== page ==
Lawyer credits success to lifelong attendance of Catholic schools

Fri, Sep 14th 2018 03:00 pm
Staff Reporter
Danielle Arthur credits her Catholic education from grade school at St. Gregory the Great to graduating from Columbia Law School. (Courtesy of Danielle Arthur)
Danielle Arthur credits her Catholic education from grade school at St. Gregory the Great to graduating from Columbia Law School. (Courtesy of Danielle Arthur)

If all goes well, by the time you read this, Danielle Arthur will be adding Esq. to her business cards. The Williamsville native earned top honors in school from kindergarten all the way up to her recent graduation from Columbia Law School. She credits her success to a foundation in Catholic education.

The 27-year-old has been surrounded by the Catholic faith since the minute she was born at Sisters of Charity Hospital in Buffalo, where her mother worked. When she turned 5, her parents discussed her education and decided to send her to Catholic school, at least for the first few years, so she had a foundation in the faith. Both her parents went to public school, but when they looked into what the Williamsville district offered, they found one thing missing - any trace of religion. The school didn't even decorate the classrooms in red and green for Christmas. A "winter" concert was as close as they came to celebrating the birth of our Lord.

"We live in a great school district, but I wanted the kids in a Catholic school," explained Susan Arthur, Danielle's mother.

Kindergarten was spent at Divine Child School, because St. Gregory the Great, the family parish, was full at the time. Danielle went on to St. Greg's for the rest of elementary school. After graduating, her parents gave her the choice of what high school she could attend. She chose Sacred Heart Academy in Amherst.

"I think the most obvious reason for me at the time was the strong friendships at St. Greg's which is where I went to elementary and middle school. A lot of those students went on to Catholic high school," Danielle said. "But, it was more than just wanting to stay with my friends. The community at St. Greg's and the Catholic community in Buffalo was really important to me. I felt that I would do better continuing along that path into high school."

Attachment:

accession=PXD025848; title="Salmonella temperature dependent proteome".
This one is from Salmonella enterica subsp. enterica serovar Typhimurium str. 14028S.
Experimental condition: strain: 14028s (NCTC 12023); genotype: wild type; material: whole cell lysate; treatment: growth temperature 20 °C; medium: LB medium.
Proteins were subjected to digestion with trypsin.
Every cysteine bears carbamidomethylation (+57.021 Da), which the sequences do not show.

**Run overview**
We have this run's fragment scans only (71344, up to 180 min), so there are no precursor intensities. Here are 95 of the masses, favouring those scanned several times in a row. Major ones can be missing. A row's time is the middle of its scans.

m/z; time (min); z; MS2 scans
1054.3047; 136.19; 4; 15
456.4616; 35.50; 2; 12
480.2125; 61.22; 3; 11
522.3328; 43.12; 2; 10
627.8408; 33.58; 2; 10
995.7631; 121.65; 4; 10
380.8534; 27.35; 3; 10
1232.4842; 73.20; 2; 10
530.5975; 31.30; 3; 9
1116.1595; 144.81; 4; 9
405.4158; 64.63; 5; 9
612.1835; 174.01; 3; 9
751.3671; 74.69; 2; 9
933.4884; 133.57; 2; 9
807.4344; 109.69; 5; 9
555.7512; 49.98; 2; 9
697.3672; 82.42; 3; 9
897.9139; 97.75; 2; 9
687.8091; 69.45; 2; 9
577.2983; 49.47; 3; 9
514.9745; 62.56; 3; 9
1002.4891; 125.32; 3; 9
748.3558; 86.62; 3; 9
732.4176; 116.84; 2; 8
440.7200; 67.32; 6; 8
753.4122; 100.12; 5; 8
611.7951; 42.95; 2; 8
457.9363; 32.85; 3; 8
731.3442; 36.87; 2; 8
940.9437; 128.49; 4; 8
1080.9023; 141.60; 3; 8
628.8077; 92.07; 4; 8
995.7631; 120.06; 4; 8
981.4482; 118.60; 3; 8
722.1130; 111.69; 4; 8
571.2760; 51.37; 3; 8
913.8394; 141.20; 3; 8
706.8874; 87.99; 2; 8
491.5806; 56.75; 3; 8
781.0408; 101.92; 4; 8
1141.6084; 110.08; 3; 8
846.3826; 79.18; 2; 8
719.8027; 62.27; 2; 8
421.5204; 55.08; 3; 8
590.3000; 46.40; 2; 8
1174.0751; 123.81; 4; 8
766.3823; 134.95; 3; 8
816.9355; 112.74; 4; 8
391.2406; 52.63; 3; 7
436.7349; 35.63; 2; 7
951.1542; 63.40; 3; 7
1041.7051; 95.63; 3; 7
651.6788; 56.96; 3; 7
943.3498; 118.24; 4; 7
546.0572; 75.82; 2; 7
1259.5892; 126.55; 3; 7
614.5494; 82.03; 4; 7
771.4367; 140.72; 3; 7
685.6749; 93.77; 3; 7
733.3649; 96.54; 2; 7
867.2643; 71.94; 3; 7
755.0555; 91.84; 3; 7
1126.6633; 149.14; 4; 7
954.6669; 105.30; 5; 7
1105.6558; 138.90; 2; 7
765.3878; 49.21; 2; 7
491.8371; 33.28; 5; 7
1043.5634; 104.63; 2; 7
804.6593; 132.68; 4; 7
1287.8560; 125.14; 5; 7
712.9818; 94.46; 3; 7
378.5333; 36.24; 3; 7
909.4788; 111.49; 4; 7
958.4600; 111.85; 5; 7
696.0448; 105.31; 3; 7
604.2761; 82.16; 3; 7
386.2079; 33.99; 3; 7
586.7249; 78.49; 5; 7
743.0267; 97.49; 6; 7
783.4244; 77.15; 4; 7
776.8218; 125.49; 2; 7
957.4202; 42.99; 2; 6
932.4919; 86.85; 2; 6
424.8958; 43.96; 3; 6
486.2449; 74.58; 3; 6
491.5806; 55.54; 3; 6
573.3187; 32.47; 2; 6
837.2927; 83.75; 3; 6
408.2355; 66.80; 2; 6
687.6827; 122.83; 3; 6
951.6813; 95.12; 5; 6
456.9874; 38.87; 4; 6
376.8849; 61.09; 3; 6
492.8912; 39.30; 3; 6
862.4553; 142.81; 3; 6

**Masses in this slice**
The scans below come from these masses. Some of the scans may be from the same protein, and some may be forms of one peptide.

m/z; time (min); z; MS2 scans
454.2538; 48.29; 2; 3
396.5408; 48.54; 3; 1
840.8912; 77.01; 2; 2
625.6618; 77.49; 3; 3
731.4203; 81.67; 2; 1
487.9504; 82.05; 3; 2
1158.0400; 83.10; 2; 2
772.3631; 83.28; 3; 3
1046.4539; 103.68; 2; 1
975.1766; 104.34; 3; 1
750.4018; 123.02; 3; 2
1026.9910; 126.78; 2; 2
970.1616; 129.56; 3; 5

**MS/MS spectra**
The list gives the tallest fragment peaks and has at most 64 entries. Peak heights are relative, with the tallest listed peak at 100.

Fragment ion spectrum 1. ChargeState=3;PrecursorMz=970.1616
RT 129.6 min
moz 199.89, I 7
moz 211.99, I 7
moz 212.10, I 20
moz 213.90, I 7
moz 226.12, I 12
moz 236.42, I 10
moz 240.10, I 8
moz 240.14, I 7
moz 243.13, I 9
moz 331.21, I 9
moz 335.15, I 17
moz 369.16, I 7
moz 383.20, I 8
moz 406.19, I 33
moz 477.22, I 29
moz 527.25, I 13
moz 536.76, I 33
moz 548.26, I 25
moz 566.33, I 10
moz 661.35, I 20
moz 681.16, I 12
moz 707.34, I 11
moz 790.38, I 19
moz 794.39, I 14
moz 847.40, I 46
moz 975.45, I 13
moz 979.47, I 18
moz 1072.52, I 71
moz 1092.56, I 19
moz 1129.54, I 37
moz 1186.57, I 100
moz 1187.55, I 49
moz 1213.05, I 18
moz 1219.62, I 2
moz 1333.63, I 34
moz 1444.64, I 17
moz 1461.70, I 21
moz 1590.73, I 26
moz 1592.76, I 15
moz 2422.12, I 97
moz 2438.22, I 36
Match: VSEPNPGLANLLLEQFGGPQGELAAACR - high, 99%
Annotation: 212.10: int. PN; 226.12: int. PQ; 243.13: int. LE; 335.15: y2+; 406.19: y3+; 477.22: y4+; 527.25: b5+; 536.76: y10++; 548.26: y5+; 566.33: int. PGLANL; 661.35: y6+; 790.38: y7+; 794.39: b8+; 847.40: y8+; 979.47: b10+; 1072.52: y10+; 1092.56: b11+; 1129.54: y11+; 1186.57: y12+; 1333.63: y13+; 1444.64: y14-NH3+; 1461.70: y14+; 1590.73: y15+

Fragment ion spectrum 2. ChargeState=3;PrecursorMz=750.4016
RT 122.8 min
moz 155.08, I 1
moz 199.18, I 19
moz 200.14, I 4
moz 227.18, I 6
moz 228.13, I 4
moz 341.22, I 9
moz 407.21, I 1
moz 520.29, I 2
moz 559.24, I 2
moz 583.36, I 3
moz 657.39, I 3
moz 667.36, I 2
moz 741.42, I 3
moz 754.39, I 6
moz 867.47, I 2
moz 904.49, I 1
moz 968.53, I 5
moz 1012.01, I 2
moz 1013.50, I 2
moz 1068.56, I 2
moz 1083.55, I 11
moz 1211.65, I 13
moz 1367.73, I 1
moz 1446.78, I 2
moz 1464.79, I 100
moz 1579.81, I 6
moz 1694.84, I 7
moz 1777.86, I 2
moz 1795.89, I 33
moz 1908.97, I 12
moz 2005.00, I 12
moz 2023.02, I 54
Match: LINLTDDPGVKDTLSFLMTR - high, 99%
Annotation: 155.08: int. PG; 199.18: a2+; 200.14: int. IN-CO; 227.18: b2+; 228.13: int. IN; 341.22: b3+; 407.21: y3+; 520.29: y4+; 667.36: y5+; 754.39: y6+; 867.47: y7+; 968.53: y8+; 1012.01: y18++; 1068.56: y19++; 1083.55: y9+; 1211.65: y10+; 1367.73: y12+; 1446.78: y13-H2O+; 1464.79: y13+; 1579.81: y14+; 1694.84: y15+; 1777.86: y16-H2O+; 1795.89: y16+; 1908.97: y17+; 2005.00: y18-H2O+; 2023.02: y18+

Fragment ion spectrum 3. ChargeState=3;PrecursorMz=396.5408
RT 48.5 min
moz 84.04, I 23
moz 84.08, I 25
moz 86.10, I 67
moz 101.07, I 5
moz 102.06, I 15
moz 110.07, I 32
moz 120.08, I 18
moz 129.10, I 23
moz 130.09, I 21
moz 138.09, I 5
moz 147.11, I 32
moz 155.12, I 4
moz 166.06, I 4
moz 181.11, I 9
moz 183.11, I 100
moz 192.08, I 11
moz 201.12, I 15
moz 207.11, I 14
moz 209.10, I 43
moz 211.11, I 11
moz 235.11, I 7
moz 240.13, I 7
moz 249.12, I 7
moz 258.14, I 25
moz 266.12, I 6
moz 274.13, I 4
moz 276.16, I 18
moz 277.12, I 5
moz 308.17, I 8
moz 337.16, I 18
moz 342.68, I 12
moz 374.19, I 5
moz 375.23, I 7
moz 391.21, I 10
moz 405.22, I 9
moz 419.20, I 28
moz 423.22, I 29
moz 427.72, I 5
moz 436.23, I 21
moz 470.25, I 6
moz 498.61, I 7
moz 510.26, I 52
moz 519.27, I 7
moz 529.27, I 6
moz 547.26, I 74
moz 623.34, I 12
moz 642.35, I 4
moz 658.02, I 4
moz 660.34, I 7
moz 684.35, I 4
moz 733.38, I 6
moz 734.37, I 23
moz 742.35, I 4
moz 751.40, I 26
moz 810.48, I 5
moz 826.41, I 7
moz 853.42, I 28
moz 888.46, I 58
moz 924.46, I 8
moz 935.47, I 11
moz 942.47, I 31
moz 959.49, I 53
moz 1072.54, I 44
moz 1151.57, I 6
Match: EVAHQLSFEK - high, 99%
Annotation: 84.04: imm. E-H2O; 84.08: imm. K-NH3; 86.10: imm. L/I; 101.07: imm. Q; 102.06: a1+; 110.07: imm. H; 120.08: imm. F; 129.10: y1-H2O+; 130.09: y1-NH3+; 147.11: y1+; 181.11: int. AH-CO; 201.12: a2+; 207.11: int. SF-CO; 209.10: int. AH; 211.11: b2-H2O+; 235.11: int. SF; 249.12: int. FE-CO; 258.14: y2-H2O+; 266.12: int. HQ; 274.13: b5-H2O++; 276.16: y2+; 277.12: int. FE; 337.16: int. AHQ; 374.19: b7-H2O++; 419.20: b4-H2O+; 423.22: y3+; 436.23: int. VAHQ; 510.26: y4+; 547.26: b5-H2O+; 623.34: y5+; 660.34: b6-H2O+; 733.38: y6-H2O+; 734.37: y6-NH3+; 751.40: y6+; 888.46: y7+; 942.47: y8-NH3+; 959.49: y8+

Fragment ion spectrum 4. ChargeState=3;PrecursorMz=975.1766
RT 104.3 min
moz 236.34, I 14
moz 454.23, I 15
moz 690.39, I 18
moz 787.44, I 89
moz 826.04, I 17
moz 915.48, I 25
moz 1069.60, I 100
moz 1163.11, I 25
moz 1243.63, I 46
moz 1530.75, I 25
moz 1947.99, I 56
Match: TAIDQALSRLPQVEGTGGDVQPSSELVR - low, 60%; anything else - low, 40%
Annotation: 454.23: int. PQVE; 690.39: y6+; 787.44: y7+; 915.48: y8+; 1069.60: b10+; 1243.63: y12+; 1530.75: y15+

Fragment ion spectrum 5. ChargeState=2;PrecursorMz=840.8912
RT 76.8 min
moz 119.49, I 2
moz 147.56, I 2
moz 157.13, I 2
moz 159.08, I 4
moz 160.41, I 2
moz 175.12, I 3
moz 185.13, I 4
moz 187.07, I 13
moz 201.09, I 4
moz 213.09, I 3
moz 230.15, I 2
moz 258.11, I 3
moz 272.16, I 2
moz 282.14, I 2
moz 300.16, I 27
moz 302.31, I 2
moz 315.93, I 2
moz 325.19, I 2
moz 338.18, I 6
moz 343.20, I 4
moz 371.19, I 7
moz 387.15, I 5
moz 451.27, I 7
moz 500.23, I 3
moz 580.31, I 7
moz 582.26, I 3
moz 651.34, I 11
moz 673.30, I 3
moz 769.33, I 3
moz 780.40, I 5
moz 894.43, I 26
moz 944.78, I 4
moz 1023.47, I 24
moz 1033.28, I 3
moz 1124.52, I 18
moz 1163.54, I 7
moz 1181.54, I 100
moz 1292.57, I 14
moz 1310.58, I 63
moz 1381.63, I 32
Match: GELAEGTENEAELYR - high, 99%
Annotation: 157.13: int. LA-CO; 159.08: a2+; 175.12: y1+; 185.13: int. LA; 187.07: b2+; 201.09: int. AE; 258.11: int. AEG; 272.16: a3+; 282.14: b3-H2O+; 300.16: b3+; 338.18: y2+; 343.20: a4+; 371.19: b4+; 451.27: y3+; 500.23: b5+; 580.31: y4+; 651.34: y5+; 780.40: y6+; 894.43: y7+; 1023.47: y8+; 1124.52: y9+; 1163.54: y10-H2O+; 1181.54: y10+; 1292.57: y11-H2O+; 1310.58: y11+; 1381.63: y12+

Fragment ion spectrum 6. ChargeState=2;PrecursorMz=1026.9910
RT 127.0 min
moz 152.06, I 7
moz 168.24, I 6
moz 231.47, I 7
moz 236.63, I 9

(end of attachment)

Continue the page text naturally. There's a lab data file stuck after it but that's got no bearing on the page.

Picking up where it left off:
After shadowing Nardin and Sacred Heart, she instantly clicked with Sacred Heart. "It was the kind of place I would want to be for four years. All the girls there seemed really happy. The school itself is beautiful." She also liked the theater program and Advanced Placement classes. "It seemed like a really good fit for me," she said.

That's a phrase she uses often. She described Notre Dame University where she got her undergraduate degree in Political Science as a good fit. She applied to, and got accepted to other universities, but after visiting the South Bend, Indiana campus founded by the Congregation of Holy Cross in 1844, she found the strong academics and exciting sports program attractive. She also liked that each dorm had a chapel for Sunday Mass. "It was kind of appealing to me that you could just head down to the chapel in your dorm in your pajamas and slippers and go to Mass that way with all your friends," she said, admitting it may have been difficult to attend Mass if she attended a secular college, as she was studious and devoted much of her time to hitting the books.

"At Notre Dame, you can definitely feel the Catholic and religious presence on campus, but there's so much more too it than just that," she said.

She first became interested in studying law while at Sacred Heart. She excelled in history and government. After completing Notre Dame, she applied to several law schools, including Notre Dame, but wanted to be in the interesting and dynamic New York City, where her brother lives and is close to Buffalo. There she attended her first secular school, Columbia.

"I think my Catholic education gave me a strong foundation. I think that's why I had no issues with going to Columbia for law school, because I had been in Catholic school my whole life," Danielle explained. "By the time I got to law school I was already 24. I had already formed my own identity and felt comfortable going to a secular, pretty liberal university for law school and be able to maintain who I was and what I valued."

Her mother is quite proud of her eldest child's accomplishments. "People always say to me, 'Wow, how did she do that?' And just jokingly, I always said, 'The road was paved through Catholic education,'" said Susan Arthur. "I could have driven a nicer car or went on more vacations, but Catholic education was important to me. I think it did make a difference."

Along with English, math and social studies lessons, Catholic education provided Danielle a kind and compassionate message weaved into the facts from textbooks, providing her with more than smarts, but a moral education as well.

"I think that Catholic education was really foundational in not just developing me as a student," she said. "I think it was a great academic education, but also kind of developing me further as a person and helping me to see my Catholic values being instilled in everything I do, whether that be something with my career, my school or with my extracurricular activities."

She already has a job lined up in a firm doing corporate law practice. She will stay out of the courtroom and deal more with contracts and the fine details of business mergers and acquisitions.

"I'm not very adversarial by nature to begin with, that's why I didn't want to litigate or be in any court trial law practice. This is more of a collaborative practice to help businesses come together and form new businesses."

Those Catholic values still shine through.  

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